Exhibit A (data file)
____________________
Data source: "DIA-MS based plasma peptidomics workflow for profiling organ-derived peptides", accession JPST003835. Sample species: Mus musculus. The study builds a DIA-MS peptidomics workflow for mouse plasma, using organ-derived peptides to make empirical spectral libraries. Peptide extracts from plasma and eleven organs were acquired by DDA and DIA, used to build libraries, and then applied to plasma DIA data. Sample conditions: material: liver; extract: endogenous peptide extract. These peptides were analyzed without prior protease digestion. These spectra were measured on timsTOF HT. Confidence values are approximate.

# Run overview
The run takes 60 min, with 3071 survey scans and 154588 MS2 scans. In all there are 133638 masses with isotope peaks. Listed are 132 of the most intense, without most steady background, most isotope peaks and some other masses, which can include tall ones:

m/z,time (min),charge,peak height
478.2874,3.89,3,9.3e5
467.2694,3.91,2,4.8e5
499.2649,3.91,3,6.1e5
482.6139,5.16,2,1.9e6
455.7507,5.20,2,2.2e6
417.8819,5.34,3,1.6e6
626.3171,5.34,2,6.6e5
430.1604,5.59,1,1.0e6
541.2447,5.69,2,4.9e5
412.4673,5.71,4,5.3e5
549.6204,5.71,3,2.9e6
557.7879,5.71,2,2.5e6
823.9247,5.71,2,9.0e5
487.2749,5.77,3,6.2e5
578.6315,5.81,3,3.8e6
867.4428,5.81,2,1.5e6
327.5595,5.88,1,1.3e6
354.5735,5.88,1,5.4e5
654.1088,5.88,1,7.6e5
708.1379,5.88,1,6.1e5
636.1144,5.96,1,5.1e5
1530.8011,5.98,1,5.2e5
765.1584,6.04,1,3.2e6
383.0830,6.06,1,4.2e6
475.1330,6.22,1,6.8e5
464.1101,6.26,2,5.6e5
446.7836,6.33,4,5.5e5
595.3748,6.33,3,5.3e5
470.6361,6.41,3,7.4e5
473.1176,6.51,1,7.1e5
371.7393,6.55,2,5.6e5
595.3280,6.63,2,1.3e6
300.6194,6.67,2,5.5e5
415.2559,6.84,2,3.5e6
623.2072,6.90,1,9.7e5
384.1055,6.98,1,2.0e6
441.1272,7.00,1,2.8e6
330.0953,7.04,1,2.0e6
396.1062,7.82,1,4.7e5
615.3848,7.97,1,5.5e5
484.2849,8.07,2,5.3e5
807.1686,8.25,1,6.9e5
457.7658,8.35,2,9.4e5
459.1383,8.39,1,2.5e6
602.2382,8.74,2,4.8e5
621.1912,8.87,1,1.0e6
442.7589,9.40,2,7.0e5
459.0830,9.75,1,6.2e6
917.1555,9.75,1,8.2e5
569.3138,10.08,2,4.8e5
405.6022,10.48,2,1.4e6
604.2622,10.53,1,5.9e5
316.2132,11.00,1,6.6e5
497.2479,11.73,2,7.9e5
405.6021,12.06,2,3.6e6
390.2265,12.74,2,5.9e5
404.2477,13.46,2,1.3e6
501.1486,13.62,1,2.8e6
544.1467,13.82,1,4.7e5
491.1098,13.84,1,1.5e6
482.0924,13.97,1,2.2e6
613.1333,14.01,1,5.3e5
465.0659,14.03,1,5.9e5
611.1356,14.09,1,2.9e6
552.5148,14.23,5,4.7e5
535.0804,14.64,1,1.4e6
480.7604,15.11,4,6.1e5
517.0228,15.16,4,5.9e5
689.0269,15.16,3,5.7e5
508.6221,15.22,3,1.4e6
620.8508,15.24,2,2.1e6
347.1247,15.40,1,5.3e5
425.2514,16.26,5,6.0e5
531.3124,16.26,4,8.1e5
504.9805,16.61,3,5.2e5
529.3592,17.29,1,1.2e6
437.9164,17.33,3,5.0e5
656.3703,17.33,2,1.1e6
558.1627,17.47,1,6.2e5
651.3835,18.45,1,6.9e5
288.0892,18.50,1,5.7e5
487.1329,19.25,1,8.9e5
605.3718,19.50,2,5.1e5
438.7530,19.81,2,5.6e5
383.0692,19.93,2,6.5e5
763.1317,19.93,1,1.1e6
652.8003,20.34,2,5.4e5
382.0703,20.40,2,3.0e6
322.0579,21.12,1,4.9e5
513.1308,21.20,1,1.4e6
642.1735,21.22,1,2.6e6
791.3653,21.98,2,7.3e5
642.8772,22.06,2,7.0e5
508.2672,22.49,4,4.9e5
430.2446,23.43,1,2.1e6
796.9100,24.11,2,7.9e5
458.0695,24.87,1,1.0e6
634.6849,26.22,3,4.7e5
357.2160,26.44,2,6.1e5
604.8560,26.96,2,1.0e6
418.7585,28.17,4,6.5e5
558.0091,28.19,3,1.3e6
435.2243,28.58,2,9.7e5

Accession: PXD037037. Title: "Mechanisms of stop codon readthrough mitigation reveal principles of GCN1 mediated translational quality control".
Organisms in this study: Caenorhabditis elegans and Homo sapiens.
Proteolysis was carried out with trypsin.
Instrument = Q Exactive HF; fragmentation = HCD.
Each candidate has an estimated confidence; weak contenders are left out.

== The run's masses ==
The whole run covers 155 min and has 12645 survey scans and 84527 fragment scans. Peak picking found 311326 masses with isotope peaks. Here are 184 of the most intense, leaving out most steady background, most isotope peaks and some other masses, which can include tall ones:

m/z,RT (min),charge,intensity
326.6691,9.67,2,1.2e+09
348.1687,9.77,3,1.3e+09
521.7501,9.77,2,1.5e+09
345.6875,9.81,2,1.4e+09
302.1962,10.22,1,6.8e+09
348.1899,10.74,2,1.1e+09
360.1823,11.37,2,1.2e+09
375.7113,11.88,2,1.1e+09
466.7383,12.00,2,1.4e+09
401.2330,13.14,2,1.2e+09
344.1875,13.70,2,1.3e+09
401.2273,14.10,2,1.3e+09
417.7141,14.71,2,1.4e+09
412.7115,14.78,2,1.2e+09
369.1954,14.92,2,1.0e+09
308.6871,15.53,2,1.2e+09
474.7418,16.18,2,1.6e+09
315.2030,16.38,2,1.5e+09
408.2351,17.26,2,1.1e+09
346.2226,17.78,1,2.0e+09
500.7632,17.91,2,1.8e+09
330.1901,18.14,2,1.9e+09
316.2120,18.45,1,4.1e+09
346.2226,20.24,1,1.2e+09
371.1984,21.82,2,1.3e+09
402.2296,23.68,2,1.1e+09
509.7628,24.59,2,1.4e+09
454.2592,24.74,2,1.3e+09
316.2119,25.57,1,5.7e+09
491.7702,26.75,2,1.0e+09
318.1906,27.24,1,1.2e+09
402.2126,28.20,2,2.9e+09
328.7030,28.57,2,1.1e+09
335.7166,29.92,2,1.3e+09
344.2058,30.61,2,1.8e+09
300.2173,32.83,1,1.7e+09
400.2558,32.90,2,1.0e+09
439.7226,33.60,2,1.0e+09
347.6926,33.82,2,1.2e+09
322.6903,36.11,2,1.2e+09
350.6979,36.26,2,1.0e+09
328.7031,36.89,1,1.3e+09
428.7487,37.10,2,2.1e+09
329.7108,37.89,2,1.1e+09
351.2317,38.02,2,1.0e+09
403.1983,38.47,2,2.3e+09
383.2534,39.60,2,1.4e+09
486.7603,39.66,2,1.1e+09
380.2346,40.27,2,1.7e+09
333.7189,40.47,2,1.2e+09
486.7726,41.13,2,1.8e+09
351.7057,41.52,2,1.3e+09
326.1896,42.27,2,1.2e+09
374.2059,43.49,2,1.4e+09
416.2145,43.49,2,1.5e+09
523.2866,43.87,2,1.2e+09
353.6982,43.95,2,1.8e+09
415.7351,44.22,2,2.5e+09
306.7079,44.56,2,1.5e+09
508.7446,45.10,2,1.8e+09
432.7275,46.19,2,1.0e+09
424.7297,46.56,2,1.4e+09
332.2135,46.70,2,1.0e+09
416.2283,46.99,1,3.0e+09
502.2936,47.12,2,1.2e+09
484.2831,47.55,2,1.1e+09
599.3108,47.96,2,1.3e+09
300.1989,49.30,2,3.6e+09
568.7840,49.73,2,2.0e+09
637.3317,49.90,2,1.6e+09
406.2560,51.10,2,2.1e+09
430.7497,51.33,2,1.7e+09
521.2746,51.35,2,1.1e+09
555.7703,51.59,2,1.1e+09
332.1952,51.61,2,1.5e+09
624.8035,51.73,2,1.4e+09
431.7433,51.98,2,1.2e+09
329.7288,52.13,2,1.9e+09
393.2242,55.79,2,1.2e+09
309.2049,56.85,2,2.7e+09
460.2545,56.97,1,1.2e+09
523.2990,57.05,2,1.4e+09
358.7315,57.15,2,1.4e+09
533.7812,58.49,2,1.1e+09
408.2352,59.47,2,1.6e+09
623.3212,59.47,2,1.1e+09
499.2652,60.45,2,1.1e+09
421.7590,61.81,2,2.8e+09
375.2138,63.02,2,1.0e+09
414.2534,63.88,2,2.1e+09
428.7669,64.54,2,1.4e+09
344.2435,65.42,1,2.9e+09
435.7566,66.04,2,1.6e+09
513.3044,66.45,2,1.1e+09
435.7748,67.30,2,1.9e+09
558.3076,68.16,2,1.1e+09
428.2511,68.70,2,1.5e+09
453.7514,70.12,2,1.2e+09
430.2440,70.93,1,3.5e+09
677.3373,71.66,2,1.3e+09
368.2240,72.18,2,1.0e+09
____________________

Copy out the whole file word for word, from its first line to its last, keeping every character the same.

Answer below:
Data source: "DIA-MS based plasma peptidomics workflow for profiling organ-derived peptides", accession JPST003835. Sample species: Mus musculus. The study builds a DIA-MS peptidomics workflow for mouse plasma, using organ-derived peptides to make empirical spectral libraries. Peptide extracts from plasma and eleven organs were acquired by DDA and DIA, used to build libraries, and then applied to plasma DIA data. Sample conditions: material: liver; extract: endogenous peptide extract. These peptides were analyzed without prior protease digestion. These spectra were measured on timsTOF HT. Confidence values are approximate.

# Run overview
The run takes 60 min, with 3071 survey scans and 154588 MS2 scans. In all there are 133638 masses with isotope peaks. Listed are 132 of the most intense, without most steady background, most isotope peaks and some other masses, which can include tall ones:

m/z,time (min),charge,peak height
478.2874,3.89,3,9.3e5
467.2694,3.91,2,4.8e5
499.2649,3.91,3,6.1e5
482.6139,5.16,2,1.9e6
455.7507,5.20,2,2.2e6
417.8819,5.34,3,1.6e6
626.3171,5.34,2,6.6e5
430.1604,5.59,1,1.0e6
541.2447,5.69,2,4.9e5
412.4673,5.71,4,5.3e5
549.6204,5.71,3,2.9e6
557.7879,5.71,2,2.5e6
823.9247,5.71,2,9.0e5
487.2749,5.77,3,6.2e5
578.6315,5.81,3,3.8e6
867.4428,5.81,2,1.5e6
327.5595,5.88,1,1.3e6
354.5735,5.88,1,5.4e5
654.1088,5.88,1,7.6e5
708.1379,5.88,1,6.1e5
636.1144,5.96,1,5.1e5
1530.8011,5.98,1,5.2e5
765.1584,6.04,1,3.2e6
383.0830,6.06,1,4.2e6
475.1330,6.22,1,6.8e5
464.1101,6.26,2,5.6e5
446.7836,6.33,4,5.5e5
595.3748,6.33,3,5.3e5
470.6361,6.41,3,7.4e5
473.1176,6.51,1,7.1e5
371.7393,6.55,2,5.6e5
595.3280,6.63,2,1.3e6
300.6194,6.67,2,5.5e5
415.2559,6.84,2,3.5e6
623.2072,6.90,1,9.7e5
384.1055,6.98,1,2.0e6
441.1272,7.00,1,2.8e6
330.0953,7.04,1,2.0e6
396.1062,7.82,1,4.7e5
615.3848,7.97,1,5.5e5
484.2849,8.07,2,5.3e5
807.1686,8.25,1,6.9e5
457.7658,8.35,2,9.4e5
459.1383,8.39,1,2.5e6
602.2382,8.74,2,4.8e5
621.1912,8.87,1,1.0e6
442.7589,9.40,2,7.0e5
459.0830,9.75,1,6.2e6
917.1555,9.75,1,8.2e5
569.3138,10.08,2,4.8e5
405.6022,10.48,2,1.4e6
604.2622,10.53,1,5.9e5
316.2132,11.00,1,6.6e5
497.2479,11.73,2,7.9e5
405.6021,12.06,2,3.6e6
390.2265,12.74,2,5.9e5
404.2477,13.46,2,1.3e6
501.1486,13.62,1,2.8e6
544.1467,13.82,1,4.7e5
491.1098,13.84,1,1.5e6
482.0924,13.97,1,2.2e6
613.1333,14.01,1,5.3e5
465.0659,14.03,1,5.9e5
611.1356,14.09,1,2.9e6
552.5148,14.23,5,4.7e5
535.0804,14.64,1,1.4e6
480.7604,15.11,4,6.1e5
517.0228,15.16,4,5.9e5
689.0269,15.16,3,5.7e5
508.6221,15.22,3,1.4e6
620.8508,15.24,2,2.1e6
347.1247,15.40,1,5.3e5
425.2514,16.26,5,6.0e5
531.3124,16.26,4,8.1e5
504.9805,16.61,3,5.2e5
529.3592,17.29,1,1.2e6
437.9164,17.33,3,5.0e5
656.3703,17.33,2,1.1e6
558.1627,17.47,1,6.2e5
651.3835,18.45,1,6.9e5
288.0892,18.50,1,5.7e5
487.1329,19.25,1,8.9e5
605.3718,19.50,2,5.1e5
438.7530,19.81,2,5.6e5
383.0692,19.93,2,6.5e5
763.1317,19.93,1,1.1e6
652.8003,20.34,2,5.4e5
382.0703,20.40,2,3.0e6
322.0579,21.12,1,4.9e5
513.1308,21.20,1,1.4e6
642.1735,21.22,1,2.6e6
791.3653,21.98,2,7.3e5
642.8772,22.06,2,7.0e5
508.2672,22.49,4,4.9e5
430.2446,23.43,1,2.1e6
796.9100,24.11,2,7.9e5
458.0695,24.87,1,1.0e6
634.6849,26.22,3,4.7e5
357.2160,26.44,2,6.1e5
604.8560,26.96,2,1.0e6
418.7585,28.17,4,6.5e5
558.0091,28.19,3,1.3e6
435.2243,28.58,2,9.7e5

Accession: PXD037037. Title: "Mechanisms of stop codon readthrough mitigation reveal principles of GCN1 mediated translational quality control".
Organisms in this study: Caenorhabditis elegans and Homo sapiens.
Proteolysis was carried out with trypsin.
Instrument = Q Exactive HF; fragmentation = HCD.
Each candidate has an estimated confidence; weak contenders are left out.

== The run's masses ==
The whole run covers 155 min and has 12645 survey scans and 84527 fragment scans. Peak picking found 311326 masses with isotope peaks. Here are 184 of the most intense, leaving out most steady background, most isotope peaks and some other masses, which can include tall ones:

m/z,RT (min),charge,intensity
326.6691,9.67,2,1.2e+09
348.1687,9.77,3,1.3e+09
521.7501,9.77,2,1.5e+09
345.6875,9.81,2,1.4e+09
302.1962,10.22,1,6.8e+09
348.1899,10.74,2,1.1e+09
360.1823,11.37,2,1.2e+09
375.7113,11.88,2,1.1e+09
466.7383,12.00,2,1.4e+09
401.2330,13.14,2,1.2e+09
344.1875,13.70,2,1.3e+09
401.2273,14.10,2,1.3e+09
417.7141,14.71,2,1.4e+09
412.7115,14.78,2,1.2e+09
369.1954,14.92,2,1.0e+09
308.6871,15.53,2,1.2e+09
474.7418,16.18,2,1.6e+09
315.2030,16.38,2,1.5e+09
408.2351,17.26,2,1.1e+09
346.2226,17.78,1,2.0e+09
500.7632,17.91,2,1.8e+09
330.1901,18.14,2,1.9e+09
316.2120,18.45,1,4.1e+09
346.2226,20.24,1,1.2e+09
371.1984,21.82,2,1.3e+09
402.2296,23.68,2,1.1e+09
509.7628,24.59,2,1.4e+09
454.2592,24.74,2,1.3e+09
316.2119,25.57,1,5.7e+09
491.7702,26.75,2,1.0e+09
318.1906,27.24,1,1.2e+09
402.2126,28.20,2,2.9e+09
328.7030,28.57,2,1.1e+09
335.7166,29.92,2,1.3e+09
344.2058,30.61,2,1.8e+09
300.2173,32.83,1,1.7e+09
400.2558,32.90,2,1.0e+09
439.7226,33.60,2,1.0e+09
347.6926,33.82,2,1.2e+09
322.6903,36.11,2,1.2e+09
350.6979,36.26,2,1.0e+09
328.7031,36.89,1,1.3e+09
428.7487,37.10,2,2.1e+09
329.7108,37.89,2,1.1e+09
351.2317,38.02,2,1.0e+09
403.1983,38.47,2,2.3e+09
383.2534,39.60,2,1.4e+09
486.7603,39.66,2,1.1e+09
380.2346,40.27,2,1.7e+09
333.7189,40.47,2,1.2e+09
486.7726,41.13,2,1.8e+09
351.7057,41.52,2,1.3e+09
326.1896,42.27,2,1.2e+09
374.2059,43.49,2,1.4e+09
416.2145,43.49,2,1.5e+09
523.2866,43.87,2,1.2e+09
353.6982,43.95,2,1.8e+09
415.7351,44.22,2,2.5e+09
306.7079,44.56,2,1.5e+09
508.7446,45.10,2,1.8e+09
432.7275,46.19,2,1.0e+09
424.7297,46.56,2,1.4e+09
332.2135,46.70,2,1.0e+09
416.2283,46.99,1,3.0e+09
502.2936,47.12,2,1.2e+09
484.2831,47.55,2,1.1e+09
599.3108,47.96,2,1.3e+09
300.1989,49.30,2,3.6e+09
568.7840,49.73,2,2.0e+09
637.3317,49.90,2,1.6e+09
406.2560,51.10,2,2.1e+09
430.7497,51.33,2,1.7e+09
521.2746,51.35,2,1.1e+09
555.7703,51.59,2,1.1e+09
332.1952,51.61,2,1.5e+09
624.8035,51.73,2,1.4e+09
431.7433,51.98,2,1.2e+09
329.7288,52.13,2,1.9e+09
393.2242,55.79,2,1.2e+09
309.2049,56.85,2,2.7e+09
460.2545,56.97,1,1.2e+09
523.2990,57.05,2,1.4e+09
358.7315,57.15,2,1.4e+09
533.7812,58.49,2,1.1e+09
408.2352,59.47,2,1.6e+09
623.3212,59.47,2,1.1e+09
499.2652,60.45,2,1.1e+09
421.7590,61.81,2,2.8e+09
375.2138,63.02,2,1.0e+09
414.2534,63.88,2,2.1e+09
428.7669,64.54,2,1.4e+09
344.2435,65.42,1,2.9e+09
435.7566,66.04,2,1.6e+09
513.3044,66.45,2,1.1e+09
435.7748,67.30,2,1.9e+09
558.3076,68.16,2,1.1e+09
428.2511,68.70,2,1.5e+09
453.7514,70.12,2,1.2e+09
430.2440,70.93,1,3.5e+09
677.3373,71.66,2,1.3e+09
368.2240,72.18,2,1.0e+09